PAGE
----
Description from Goodreads:
J.D. and George: thick as thieves since the fourth grade. J.D., the troublemaker, the stud: the alpha. George, the sidekick, the misfit: the loser. Upon graduating college, J.D. has convinced the only job creator in rusty Middlestop to hire them. BrewCorp, the hot new coffee and retail chain, is offering a vice presidency to the employee with the boldest plan for growth, and J.D. is determined to be the guy. When not sleeping with co-workers, he hatches his pitch for a one-of-a kind data pipeline. He is unbeatable–until George grabs the promotion. Now J.D. wants answers. His quest to find them—and to deal with the monstrous truth—is the subject of indie filmmaker Andrew Montlack’s wry debut novel, which features the same biting satire that made his mockumentary, The Devil’s Filmmaker, a cult classic.
I started this book with a bit of hesitancy. No, that’s not right. The start of this book made me hesitant; that is more accurate. There is a certain subset of predominantly male, bizarro/horror authors that write books with a certain pompous, presumptuous tone that drives me up the wall. They always feel as if the author is sneering at the reader, like, “You chump, you’re reading MY work so piss off!” They’re basically what happens when trolls write, whether they’re good at it or not is irrelevant. It’s about tone, not talent.
The first chapter or two of Drip, the way certain scenes and characters were described and explained, even if the reader should reasonably be expected to know, hinted that Montlack might be such an author. I groaned and wondered at the number of Pantera and Metallica shirts he might owns. (Yes, totally spurious.) But I’ll happily report that Montlack pulled it together and an interesting and non-trollish book developed. I even liked it.
It does some interesting things with its plotting. The most notable is the unexpected hero. It’s not who you expect, who experience tells you should rise above and save the day. There is a certain narrative reader can generally expect, we’re fed it so often and unrelentingly. The meek will inherit the earth. The downtrodden will get their comeuppance. The arrogant youth, who has always gotten their own way, will one day face their own fallibility, while the person who followed the rules is shown to have walked the right path and will receive their rewards. That is not the story you receive here. One character has always had the best—he would say worked for the best—even if he had to step on others to get it, and the other has always been pathologically hesitant and unlucky, polite to a fault. Conventional plotting would balance those scales. Not Montlack.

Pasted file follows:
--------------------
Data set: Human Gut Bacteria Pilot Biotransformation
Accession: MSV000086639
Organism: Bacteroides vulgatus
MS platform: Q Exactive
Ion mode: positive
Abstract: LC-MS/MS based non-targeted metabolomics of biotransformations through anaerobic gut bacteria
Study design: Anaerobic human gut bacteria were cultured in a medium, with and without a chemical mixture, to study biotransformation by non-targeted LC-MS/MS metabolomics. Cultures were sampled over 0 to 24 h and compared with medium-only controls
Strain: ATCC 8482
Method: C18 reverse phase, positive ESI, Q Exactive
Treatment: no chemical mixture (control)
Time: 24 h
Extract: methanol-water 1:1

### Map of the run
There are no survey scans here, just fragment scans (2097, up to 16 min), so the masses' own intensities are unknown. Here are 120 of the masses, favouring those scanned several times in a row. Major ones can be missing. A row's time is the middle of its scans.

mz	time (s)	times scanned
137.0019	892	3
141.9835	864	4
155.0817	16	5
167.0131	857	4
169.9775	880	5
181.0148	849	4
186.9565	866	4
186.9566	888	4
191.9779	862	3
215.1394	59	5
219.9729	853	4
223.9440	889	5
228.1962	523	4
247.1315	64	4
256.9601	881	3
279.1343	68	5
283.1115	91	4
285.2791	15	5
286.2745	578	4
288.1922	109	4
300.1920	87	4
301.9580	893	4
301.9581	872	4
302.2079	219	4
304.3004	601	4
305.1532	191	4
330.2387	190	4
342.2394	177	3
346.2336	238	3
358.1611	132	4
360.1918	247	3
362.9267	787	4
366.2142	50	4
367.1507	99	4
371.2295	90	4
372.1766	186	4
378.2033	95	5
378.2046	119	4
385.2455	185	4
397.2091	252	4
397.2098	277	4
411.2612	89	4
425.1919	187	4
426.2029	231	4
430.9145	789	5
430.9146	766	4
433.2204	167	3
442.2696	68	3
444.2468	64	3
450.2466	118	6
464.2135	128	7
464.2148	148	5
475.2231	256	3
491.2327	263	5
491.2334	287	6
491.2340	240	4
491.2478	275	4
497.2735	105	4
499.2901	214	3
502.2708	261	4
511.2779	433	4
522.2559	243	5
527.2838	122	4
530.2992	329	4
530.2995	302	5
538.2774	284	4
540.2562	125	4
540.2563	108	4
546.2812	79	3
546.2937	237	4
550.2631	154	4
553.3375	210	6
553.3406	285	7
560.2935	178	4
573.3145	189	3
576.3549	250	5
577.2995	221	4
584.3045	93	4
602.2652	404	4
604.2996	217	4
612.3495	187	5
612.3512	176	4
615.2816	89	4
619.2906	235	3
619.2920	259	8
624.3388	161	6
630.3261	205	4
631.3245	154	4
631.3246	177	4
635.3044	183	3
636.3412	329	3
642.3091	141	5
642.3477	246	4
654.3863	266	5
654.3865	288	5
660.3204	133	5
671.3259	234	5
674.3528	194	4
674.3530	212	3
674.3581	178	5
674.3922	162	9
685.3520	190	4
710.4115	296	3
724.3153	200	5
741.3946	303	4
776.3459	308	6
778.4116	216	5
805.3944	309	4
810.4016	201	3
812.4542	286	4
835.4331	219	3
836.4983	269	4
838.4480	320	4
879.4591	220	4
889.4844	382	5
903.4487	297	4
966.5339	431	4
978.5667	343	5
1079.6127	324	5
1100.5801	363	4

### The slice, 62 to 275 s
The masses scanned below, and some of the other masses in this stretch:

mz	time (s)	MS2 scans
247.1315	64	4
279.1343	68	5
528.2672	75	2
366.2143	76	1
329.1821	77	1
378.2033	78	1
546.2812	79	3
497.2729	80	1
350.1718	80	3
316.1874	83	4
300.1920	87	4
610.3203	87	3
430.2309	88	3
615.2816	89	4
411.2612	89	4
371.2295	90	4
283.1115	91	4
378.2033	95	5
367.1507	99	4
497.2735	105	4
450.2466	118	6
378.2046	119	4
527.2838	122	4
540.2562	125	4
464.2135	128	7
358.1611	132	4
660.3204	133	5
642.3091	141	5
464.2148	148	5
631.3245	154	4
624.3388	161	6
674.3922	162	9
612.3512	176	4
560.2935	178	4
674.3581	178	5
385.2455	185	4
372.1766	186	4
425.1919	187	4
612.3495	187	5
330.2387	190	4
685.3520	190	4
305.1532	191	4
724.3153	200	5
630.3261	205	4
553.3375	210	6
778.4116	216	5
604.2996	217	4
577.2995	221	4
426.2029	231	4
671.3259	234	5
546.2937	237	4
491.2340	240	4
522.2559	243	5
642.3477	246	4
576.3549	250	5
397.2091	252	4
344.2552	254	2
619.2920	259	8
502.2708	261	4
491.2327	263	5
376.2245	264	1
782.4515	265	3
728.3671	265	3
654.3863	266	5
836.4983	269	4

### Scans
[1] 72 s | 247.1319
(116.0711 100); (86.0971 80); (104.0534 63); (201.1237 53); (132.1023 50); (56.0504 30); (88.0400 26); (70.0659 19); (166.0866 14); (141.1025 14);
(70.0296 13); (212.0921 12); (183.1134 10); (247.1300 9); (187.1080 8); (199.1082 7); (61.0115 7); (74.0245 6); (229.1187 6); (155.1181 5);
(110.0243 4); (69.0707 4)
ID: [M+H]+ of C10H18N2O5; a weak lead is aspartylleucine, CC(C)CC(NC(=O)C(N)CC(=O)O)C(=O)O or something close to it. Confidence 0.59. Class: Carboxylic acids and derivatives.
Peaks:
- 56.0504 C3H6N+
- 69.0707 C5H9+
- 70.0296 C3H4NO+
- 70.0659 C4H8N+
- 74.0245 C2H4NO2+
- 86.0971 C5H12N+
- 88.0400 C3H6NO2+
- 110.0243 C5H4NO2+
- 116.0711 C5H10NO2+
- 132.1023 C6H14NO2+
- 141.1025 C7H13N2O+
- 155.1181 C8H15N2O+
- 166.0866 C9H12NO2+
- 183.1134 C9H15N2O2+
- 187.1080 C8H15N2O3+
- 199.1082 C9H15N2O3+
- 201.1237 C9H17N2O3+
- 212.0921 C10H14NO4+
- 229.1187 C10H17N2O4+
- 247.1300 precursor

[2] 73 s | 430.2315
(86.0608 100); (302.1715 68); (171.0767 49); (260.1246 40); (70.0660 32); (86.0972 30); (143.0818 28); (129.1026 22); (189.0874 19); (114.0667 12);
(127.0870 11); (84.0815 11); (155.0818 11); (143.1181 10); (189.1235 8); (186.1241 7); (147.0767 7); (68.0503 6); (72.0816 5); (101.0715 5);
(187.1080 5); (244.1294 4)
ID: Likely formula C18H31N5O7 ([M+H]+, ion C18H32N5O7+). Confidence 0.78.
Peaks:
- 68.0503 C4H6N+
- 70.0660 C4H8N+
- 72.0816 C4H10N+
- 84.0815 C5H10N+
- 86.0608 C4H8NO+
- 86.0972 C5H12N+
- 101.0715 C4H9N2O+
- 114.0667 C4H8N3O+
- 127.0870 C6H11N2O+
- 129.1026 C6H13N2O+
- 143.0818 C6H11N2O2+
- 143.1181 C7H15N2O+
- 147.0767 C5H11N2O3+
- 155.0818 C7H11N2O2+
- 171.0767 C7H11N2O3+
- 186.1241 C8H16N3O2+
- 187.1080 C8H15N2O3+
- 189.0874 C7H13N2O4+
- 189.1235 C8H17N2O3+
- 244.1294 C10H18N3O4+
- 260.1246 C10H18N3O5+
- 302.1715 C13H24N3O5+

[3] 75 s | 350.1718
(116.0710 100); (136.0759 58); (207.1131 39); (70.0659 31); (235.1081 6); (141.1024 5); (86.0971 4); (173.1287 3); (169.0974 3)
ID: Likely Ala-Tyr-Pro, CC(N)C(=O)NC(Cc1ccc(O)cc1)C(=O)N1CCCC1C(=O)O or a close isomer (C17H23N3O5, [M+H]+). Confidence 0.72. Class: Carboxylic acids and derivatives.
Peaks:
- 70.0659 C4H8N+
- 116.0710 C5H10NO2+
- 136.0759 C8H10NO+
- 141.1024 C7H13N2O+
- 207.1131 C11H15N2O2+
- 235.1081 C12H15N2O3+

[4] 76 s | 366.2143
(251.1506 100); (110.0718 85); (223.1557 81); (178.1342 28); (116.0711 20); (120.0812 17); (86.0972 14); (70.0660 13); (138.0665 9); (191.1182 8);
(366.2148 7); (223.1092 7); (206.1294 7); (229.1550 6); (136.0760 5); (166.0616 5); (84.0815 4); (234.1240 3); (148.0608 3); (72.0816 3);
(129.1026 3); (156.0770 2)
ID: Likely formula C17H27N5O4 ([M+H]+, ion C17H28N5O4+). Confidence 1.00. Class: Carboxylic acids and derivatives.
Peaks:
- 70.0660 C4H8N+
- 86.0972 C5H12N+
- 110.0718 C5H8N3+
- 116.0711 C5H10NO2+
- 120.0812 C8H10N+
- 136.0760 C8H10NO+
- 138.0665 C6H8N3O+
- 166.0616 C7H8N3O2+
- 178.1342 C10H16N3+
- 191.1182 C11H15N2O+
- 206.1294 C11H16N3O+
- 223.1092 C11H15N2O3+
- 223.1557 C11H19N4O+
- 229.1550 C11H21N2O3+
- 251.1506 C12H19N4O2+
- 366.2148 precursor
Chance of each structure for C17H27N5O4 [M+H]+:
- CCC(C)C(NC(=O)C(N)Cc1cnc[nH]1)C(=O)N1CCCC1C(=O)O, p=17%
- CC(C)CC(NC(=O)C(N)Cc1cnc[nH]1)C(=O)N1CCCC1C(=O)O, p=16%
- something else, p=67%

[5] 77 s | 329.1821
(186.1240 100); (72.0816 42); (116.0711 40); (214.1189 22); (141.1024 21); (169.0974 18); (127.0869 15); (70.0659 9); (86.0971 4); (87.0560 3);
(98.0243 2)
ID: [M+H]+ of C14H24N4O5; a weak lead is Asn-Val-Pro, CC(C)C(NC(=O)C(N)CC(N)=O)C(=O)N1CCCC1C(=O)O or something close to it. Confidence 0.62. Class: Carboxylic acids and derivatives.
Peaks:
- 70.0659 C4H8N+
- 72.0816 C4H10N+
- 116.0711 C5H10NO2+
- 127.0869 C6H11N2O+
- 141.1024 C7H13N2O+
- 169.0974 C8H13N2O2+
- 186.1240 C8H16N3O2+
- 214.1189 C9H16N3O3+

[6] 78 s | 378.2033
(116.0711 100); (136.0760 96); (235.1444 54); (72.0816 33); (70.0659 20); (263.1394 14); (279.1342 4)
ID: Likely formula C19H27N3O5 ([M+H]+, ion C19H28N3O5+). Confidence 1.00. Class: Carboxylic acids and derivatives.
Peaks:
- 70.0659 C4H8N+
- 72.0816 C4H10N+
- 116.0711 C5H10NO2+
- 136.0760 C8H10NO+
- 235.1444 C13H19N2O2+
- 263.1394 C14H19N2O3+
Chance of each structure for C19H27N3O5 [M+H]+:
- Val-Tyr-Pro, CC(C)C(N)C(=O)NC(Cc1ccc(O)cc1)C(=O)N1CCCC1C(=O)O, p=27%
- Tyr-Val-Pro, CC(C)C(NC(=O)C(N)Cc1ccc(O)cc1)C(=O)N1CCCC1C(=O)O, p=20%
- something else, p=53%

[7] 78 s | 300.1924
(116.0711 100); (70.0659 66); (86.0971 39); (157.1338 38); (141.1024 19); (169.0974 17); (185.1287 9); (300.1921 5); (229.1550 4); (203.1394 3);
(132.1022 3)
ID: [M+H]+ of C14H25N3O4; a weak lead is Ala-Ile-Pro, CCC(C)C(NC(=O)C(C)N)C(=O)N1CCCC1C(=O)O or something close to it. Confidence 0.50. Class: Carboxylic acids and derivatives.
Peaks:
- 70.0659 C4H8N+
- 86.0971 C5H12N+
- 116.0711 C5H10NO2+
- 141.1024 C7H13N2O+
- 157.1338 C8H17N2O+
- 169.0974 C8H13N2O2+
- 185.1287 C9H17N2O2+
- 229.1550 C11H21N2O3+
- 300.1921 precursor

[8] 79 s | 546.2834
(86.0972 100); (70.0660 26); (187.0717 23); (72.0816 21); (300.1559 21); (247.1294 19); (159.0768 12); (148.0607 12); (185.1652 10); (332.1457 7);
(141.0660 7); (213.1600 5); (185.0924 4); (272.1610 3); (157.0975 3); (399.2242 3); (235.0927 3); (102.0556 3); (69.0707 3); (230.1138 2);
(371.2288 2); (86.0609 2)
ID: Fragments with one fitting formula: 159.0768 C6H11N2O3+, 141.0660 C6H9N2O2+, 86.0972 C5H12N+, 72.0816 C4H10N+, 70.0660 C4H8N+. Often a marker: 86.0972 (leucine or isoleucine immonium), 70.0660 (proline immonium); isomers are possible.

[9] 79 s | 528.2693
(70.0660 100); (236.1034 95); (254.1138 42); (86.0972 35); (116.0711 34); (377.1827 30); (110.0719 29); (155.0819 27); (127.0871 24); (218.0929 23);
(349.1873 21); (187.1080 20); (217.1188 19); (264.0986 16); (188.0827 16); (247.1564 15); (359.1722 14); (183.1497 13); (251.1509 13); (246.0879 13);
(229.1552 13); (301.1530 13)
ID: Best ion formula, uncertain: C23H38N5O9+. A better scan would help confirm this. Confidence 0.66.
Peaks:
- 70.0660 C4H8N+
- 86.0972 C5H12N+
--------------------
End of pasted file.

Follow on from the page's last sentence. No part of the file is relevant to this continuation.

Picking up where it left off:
This makes for a really interesting turn of events, a fun story. But I have to admit it’s also uncomfortable. It feels inherently unfair. In fact, while I loved the epilogue, I never did reconcile myself to the end. One character really did get a bum deal.
But the genius of it is the way it leaves you to ponder if Mr. Charisma is a bad person or not. Certainly, by the end he’s grown exponentially and can be said to be a good man. But what about previous to that? He’d spent his whole life being arrogant, self centered and rude. He has one tragedy that gives him a bit of depth, but is it enough? He did take care of his best friend. But does that count if it’s only within his own limited view of desirability. How much of it is out of any sense of loyalty and how much is just because he benefits from it? You’re never really sure and it keeps the character interesting.
Similarly, though you see much less of Mr. Beta’s personality, you see how he fell into the circumstances he does. Some of the most enlightening passages of the book come out of his mouth.
I thought the corporate vampires were a fun touch, though they did become caricatures after a while. Perhaps it’s the Gothic influence, but as I often do with vampire novels, I was left wondering why they only ever seem to hunt women. A few men got incidentally noshed on or died fighting, but every vampire victim to have a detailed death was a woman.
The writing itself is worth a read. Montlack knows how to turn a phrase and it’s pretty well edited. So, the actual reading experience is a pleasant one.
All in all, I really enjoyed it. I think I, personally, would have preferred it moved farther into either the serious or comedic category. As it is, it straddles the two in a way I found less that ideal. It’s humor kept me from taking it seriously and it’s serious bits kept me from just letting go and laughing at it. But that’s basically a personal preference sort of comment.